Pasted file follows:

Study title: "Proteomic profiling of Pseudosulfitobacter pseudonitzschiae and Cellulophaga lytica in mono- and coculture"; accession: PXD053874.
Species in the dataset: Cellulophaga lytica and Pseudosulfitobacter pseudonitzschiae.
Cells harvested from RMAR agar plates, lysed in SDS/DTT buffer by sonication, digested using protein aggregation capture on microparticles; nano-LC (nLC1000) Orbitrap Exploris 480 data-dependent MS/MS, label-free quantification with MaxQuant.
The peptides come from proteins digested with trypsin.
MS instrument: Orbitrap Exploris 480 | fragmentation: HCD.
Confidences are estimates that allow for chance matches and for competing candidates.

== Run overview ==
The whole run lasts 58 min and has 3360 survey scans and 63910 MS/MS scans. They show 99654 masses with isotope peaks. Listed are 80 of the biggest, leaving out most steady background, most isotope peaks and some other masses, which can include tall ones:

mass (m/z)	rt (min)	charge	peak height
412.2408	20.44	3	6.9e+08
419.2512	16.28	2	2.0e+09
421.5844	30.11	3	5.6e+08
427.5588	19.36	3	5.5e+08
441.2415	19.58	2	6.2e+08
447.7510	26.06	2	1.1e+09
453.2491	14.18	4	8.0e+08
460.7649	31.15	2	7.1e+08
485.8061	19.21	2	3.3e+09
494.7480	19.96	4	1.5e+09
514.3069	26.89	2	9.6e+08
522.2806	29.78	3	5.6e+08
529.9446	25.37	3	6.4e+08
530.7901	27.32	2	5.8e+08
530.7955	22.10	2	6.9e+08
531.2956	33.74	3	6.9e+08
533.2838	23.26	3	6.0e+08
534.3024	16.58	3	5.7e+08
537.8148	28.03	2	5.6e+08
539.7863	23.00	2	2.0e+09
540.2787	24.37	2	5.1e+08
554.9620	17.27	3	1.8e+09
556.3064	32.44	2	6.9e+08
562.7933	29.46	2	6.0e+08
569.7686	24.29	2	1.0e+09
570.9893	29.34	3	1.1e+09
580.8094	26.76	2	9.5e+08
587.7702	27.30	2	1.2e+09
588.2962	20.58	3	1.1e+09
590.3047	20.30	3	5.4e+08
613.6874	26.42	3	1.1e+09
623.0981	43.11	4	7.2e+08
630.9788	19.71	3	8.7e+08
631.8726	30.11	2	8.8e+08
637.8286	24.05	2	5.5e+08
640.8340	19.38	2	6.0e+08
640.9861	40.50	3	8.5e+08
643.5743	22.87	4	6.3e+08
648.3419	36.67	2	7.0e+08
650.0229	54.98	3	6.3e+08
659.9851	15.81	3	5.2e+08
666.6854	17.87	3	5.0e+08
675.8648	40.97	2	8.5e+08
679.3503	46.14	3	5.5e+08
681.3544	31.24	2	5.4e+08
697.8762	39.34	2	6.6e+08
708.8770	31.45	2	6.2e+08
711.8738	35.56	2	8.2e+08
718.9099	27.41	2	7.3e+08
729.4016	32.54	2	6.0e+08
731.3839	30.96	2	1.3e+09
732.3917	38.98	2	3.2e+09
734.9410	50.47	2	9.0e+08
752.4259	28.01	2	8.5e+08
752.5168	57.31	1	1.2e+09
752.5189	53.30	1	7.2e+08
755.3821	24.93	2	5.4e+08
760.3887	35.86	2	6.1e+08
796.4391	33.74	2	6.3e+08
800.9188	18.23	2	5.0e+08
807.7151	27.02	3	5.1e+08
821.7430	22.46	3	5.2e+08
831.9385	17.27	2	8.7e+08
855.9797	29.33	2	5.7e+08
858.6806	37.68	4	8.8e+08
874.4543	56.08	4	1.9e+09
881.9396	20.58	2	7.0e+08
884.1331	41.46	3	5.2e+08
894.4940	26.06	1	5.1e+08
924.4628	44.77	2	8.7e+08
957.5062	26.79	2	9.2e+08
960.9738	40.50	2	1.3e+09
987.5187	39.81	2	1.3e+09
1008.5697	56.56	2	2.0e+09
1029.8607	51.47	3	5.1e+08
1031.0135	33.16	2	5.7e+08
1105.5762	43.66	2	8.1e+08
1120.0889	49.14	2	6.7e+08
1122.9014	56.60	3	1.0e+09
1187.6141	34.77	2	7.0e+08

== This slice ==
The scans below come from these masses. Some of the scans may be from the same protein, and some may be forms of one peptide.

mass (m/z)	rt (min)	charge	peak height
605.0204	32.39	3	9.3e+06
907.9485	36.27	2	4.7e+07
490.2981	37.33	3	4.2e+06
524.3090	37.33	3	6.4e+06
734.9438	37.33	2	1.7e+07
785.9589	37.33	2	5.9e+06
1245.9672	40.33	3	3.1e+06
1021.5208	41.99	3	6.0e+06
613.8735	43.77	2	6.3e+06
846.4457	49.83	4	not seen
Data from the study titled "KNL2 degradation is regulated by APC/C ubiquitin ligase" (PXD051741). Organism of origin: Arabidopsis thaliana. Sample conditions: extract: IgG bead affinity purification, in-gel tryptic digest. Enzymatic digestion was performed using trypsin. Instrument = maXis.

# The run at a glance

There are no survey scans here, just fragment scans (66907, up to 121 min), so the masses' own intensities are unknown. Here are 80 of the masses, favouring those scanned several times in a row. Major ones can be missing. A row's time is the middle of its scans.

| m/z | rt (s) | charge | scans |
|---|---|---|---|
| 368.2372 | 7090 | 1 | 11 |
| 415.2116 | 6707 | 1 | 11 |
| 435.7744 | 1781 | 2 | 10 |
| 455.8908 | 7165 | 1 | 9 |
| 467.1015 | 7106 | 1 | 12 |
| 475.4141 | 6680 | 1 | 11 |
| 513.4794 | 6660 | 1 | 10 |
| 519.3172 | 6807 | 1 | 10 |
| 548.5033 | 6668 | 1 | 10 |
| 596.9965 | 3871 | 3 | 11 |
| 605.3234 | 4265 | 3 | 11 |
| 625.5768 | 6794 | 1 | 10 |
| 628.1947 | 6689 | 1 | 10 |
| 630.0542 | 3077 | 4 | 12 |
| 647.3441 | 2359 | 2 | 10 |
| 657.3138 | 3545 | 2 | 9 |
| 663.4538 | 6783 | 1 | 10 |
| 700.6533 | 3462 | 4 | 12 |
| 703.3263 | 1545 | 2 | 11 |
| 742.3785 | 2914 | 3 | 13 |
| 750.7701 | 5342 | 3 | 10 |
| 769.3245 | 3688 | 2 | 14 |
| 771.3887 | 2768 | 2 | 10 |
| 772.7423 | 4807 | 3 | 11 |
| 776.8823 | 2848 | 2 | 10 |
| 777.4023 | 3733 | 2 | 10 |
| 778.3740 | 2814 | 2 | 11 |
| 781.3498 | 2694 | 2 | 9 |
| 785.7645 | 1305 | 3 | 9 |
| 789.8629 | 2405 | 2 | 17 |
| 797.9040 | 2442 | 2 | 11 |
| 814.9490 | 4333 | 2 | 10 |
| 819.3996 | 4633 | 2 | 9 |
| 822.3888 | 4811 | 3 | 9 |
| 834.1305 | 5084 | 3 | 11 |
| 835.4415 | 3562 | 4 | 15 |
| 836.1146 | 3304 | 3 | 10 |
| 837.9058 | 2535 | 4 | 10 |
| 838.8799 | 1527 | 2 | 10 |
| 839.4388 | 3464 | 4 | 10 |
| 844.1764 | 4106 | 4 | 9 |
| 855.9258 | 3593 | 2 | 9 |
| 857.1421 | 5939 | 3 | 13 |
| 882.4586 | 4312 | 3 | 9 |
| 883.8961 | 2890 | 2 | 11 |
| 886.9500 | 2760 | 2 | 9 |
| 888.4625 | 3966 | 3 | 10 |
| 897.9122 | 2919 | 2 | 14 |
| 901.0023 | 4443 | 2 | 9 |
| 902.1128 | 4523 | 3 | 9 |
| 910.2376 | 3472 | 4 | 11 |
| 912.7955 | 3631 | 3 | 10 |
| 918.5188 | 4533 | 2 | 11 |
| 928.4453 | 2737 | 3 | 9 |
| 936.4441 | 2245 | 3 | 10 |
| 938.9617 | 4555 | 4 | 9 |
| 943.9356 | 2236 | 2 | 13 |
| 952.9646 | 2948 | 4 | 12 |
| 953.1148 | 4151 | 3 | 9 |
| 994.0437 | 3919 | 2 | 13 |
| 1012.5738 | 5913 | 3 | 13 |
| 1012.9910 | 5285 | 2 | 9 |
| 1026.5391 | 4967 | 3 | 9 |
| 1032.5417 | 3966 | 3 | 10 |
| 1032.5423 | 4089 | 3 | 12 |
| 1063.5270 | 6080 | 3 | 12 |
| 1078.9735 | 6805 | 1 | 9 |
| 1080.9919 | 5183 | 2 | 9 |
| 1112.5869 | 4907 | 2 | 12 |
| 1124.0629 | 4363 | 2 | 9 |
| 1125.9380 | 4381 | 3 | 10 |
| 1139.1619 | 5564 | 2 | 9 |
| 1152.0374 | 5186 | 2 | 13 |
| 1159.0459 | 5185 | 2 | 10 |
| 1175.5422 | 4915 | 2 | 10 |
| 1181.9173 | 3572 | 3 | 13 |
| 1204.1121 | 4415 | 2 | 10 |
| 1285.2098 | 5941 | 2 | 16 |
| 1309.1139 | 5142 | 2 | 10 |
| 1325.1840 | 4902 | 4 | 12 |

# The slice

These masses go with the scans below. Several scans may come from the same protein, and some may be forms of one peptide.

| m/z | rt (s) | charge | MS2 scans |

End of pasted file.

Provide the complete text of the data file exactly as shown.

Study title: "Proteomic profiling of Pseudosulfitobacter pseudonitzschiae and Cellulophaga lytica in mono- and coculture"; accession: PXD053874.
Species in the dataset: Cellulophaga lytica and Pseudosulfitobacter pseudonitzschiae.
Cells harvested from RMAR agar plates, lysed in SDS/DTT buffer by sonication, digested using protein aggregation capture on microparticles; nano-LC (nLC1000) Orbitrap Exploris 480 data-dependent MS/MS, label-free quantification with MaxQuant.
The peptides come from proteins digested with trypsin.
MS instrument: Orbitrap Exploris 480 | fragmentation: HCD.
Confidences are estimates that allow for chance matches and for competing candidates.

== Run overview ==
The whole run lasts 58 min and has 3360 survey scans and 63910 MS/MS scans. They show 99654 masses with isotope peaks. Listed are 80 of the biggest, leaving out most steady background, most isotope peaks and some other masses, which can include tall ones:

mass (m/z)	rt (min)	charge	peak height
412.2408	20.44	3	6.9e+08
419.2512	16.28	2	2.0e+09
421.5844	30.11	3	5.6e+08
427.5588	19.36	3	5.5e+08
441.2415	19.58	2	6.2e+08
447.7510	26.06	2	1.1e+09
453.2491	14.18	4	8.0e+08
460.7649	31.15	2	7.1e+08
485.8061	19.21	2	3.3e+09
494.7480	19.96	4	1.5e+09
514.3069	26.89	2	9.6e+08
522.2806	29.78	3	5.6e+08
529.9446	25.37	3	6.4e+08
530.7901	27.32	2	5.8e+08
530.7955	22.10	2	6.9e+08
531.2956	33.74	3	6.9e+08
533.2838	23.26	3	6.0e+08
534.3024	16.58	3	5.7e+08
537.8148	28.03	2	5.6e+08
539.7863	23.00	2	2.0e+09
540.2787	24.37	2	5.1e+08
554.9620	17.27	3	1.8e+09
556.3064	32.44	2	6.9e+08
562.7933	29.46	2	6.0e+08
569.7686	24.29	2	1.0e+09
570.9893	29.34	3	1.1e+09
580.8094	26.76	2	9.5e+08
587.7702	27.30	2	1.2e+09
588.2962	20.58	3	1.1e+09
590.3047	20.30	3	5.4e+08
613.6874	26.42	3	1.1e+09
623.0981	43.11	4	7.2e+08
630.9788	19.71	3	8.7e+08
631.8726	30.11	2	8.8e+08
637.8286	24.05	2	5.5e+08
640.8340	19.38	2	6.0e+08
640.9861	40.50	3	8.5e+08
643.5743	22.87	4	6.3e+08
648.3419	36.67	2	7.0e+08
650.0229	54.98	3	6.3e+08
659.9851	15.81	3	5.2e+08
666.6854	17.87	3	5.0e+08
675.8648	40.97	2	8.5e+08
679.3503	46.14	3	5.5e+08
681.3544	31.24	2	5.4e+08
697.8762	39.34	2	6.6e+08
708.8770	31.45	2	6.2e+08
711.8738	35.56	2	8.2e+08
718.9099	27.41	2	7.3e+08
729.4016	32.54	2	6.0e+08
731.3839	30.96	2	1.3e+09
732.3917	38.98	2	3.2e+09
734.9410	50.47	2	9.0e+08
752.4259	28.01	2	8.5e+08
752.5168	57.31	1	1.2e+09
752.5189	53.30	1	7.2e+08
755.3821	24.93	2	5.4e+08
760.3887	35.86	2	6.1e+08
796.4391	33.74	2	6.3e+08
800.9188	18.23	2	5.0e+08
807.7151	27.02	3	5.1e+08
821.7430	22.46	3	5.2e+08
831.9385	17.27	2	8.7e+08
855.9797	29.33	2	5.7e+08
858.6806	37.68	4	8.8e+08
874.4543	56.08	4	1.9e+09
881.9396	20.58	2	7.0e+08
884.1331	41.46	3	5.2e+08
894.4940	26.06	1	5.1e+08
924.4628	44.77	2	8.7e+08
957.5062	26.79	2	9.2e+08
960.9738	40.50	2	1.3e+09
987.5187	39.81	2	1.3e+09
1008.5697	56.56	2	2.0e+09
1029.8607	51.47	3	5.1e+08
1031.0135	33.16	2	5.7e+08
1105.5762	43.66	2	8.1e+08
1120.0889	49.14	2	6.7e+08
1122.9014	56.60	3	1.0e+09
1187.6141	34.77	2	7.0e+08

== This slice ==
The scans below come from these masses. Some of the scans may be from the same protein, and some may be forms of one peptide.

mass (m/z)	rt (min)	charge	peak height
605.0204	32.39	3	9.3e+06
907.9485	36.27	2	4.7e+07
490.2981	37.33	3	4.2e+06
524.3090	37.33	3	6.4e+06
734.9438	37.33	2	1.7e+07
785.9589	37.33	2	5.9e+06
1245.9672	40.33	3	3.1e+06
1021.5208	41.99	3	6.0e+06
613.8735	43.77	2	6.3e+06
846.4457	49.83	4	not seen
Data from the study titled "KNL2 degradation is regulated by APC/C ubiquitin ligase" (PXD051741). Organism of origin: Arabidopsis thaliana. Sample conditions: extract: IgG bead affinity purification, in-gel tryptic digest. Enzymatic digestion was performed using trypsin. Instrument = maXis.

# The run at a glance

There are no survey scans here, just fragment scans (66907, up to 121 min), so the masses' own intensities are unknown. Here are 80 of the masses, favouring those scanned several times in a row. Major ones can be missing. A row's time is the middle of its scans.

| m/z | rt (s) | charge | scans |
|---|---|---|---|
| 368.2372 | 7090 | 1 | 11 |
| 415.2116 | 6707 | 1 | 11 |
| 435.7744 | 1781 | 2 | 10 |
| 455.8908 | 7165 | 1 | 9 |
| 467.1015 | 7106 | 1 | 12 |
| 475.4141 | 6680 | 1 | 11 |
| 513.4794 | 6660 | 1 | 10 |
| 519.3172 | 6807 | 1 | 10 |
| 548.5033 | 6668 | 1 | 10 |
| 596.9965 | 3871 | 3 | 11 |
| 605.3234 | 4265 | 3 | 11 |
| 625.5768 | 6794 | 1 | 10 |
| 628.1947 | 6689 | 1 | 10 |
| 630.0542 | 3077 | 4 | 12 |
| 647.3441 | 2359 | 2 | 10 |
| 657.3138 | 3545 | 2 | 9 |
| 663.4538 | 6783 | 1 | 10 |
| 700.6533 | 3462 | 4 | 12 |
| 703.3263 | 1545 | 2 | 11 |
| 742.3785 | 2914 | 3 | 13 |
| 750.7701 | 5342 | 3 | 10 |
| 769.3245 | 3688 | 2 | 14 |
| 771.3887 | 2768 | 2 | 10 |
| 772.7423 | 4807 | 3 | 11 |
| 776.8823 | 2848 | 2 | 10 |
| 777.4023 | 3733 | 2 | 10 |
| 778.3740 | 2814 | 2 | 11 |
| 781.3498 | 2694 | 2 | 9 |
| 785.7645 | 1305 | 3 | 9 |
| 789.8629 | 2405 | 2 | 17 |
| 797.9040 | 2442 | 2 | 11 |
| 814.9490 | 4333 | 2 | 10 |
| 819.3996 | 4633 | 2 | 9 |
| 822.3888 | 4811 | 3 | 9 |
| 834.1305 | 5084 | 3 | 11 |
| 835.4415 | 3562 | 4 | 15 |
| 836.1146 | 3304 | 3 | 10 |
| 837.9058 | 2535 | 4 | 10 |
| 838.8799 | 1527 | 2 | 10 |
| 839.4388 | 3464 | 4 | 10 |
| 844.1764 | 4106 | 4 | 9 |
| 855.9258 | 3593 | 2 | 9 |
| 857.1421 | 5939 | 3 | 13 |
| 882.4586 | 4312 | 3 | 9 |
| 883.8961 | 2890 | 2 | 11 |
| 886.9500 | 2760 | 2 | 9 |
| 888.4625 | 3966 | 3 | 10 |
| 897.9122 | 2919 | 2 | 14 |
| 901.0023 | 4443 | 2 | 9 |
| 902.1128 | 4523 | 3 | 9 |
| 910.2376 | 3472 | 4 | 11 |
| 912.7955 | 3631 | 3 | 10 |
| 918.5188 | 4533 | 2 | 11 |
| 928.4453 | 2737 | 3 | 9 |
| 936.4441 | 2245 | 3 | 10 |
| 938.9617 | 4555 | 4 | 9 |
| 943.9356 | 2236 | 2 | 13 |
| 952.9646 | 2948 | 4 | 12 |
| 953.1148 | 4151 | 3 | 9 |
| 994.0437 | 3919 | 2 | 13 |
| 1012.5738 | 5913 | 3 | 13 |
| 1012.9910 | 5285 | 2 | 9 |
| 1026.5391 | 4967 | 3 | 9 |
| 1032.5417 | 3966 | 3 | 10 |
| 1032.5423 | 4089 | 3 | 12 |
| 1063.5270 | 6080 | 3 | 12 |
| 1078.9735 | 6805 | 1 | 9 |
| 1080.9919 | 5183 | 2 | 9 |
| 1112.5869 | 4907 | 2 | 12 |
| 1124.0629 | 4363 | 2 | 9 |
| 1125.9380 | 4381 | 3 | 10 |
| 1139.1619 | 5564 | 2 | 9 |
| 1152.0374 | 5186 | 2 | 13 |
| 1159.0459 | 5185 | 2 | 10 |
| 1175.5422 | 4915 | 2 | 10 |
| 1181.9173 | 3572 | 3 | 13 |
| 1204.1121 | 4415 | 2 | 10 |
| 1285.2098 | 5941 | 2 | 16 |
| 1309.1139 | 5142 | 2 | 10 |
| 1325.1840 | 4902 | 4 | 12 |

# The slice

These masses go with the scans below. Several scans may come from the same protein, and some may be forms of one peptide.

| m/z | rt (s) | charge | MS2 scans |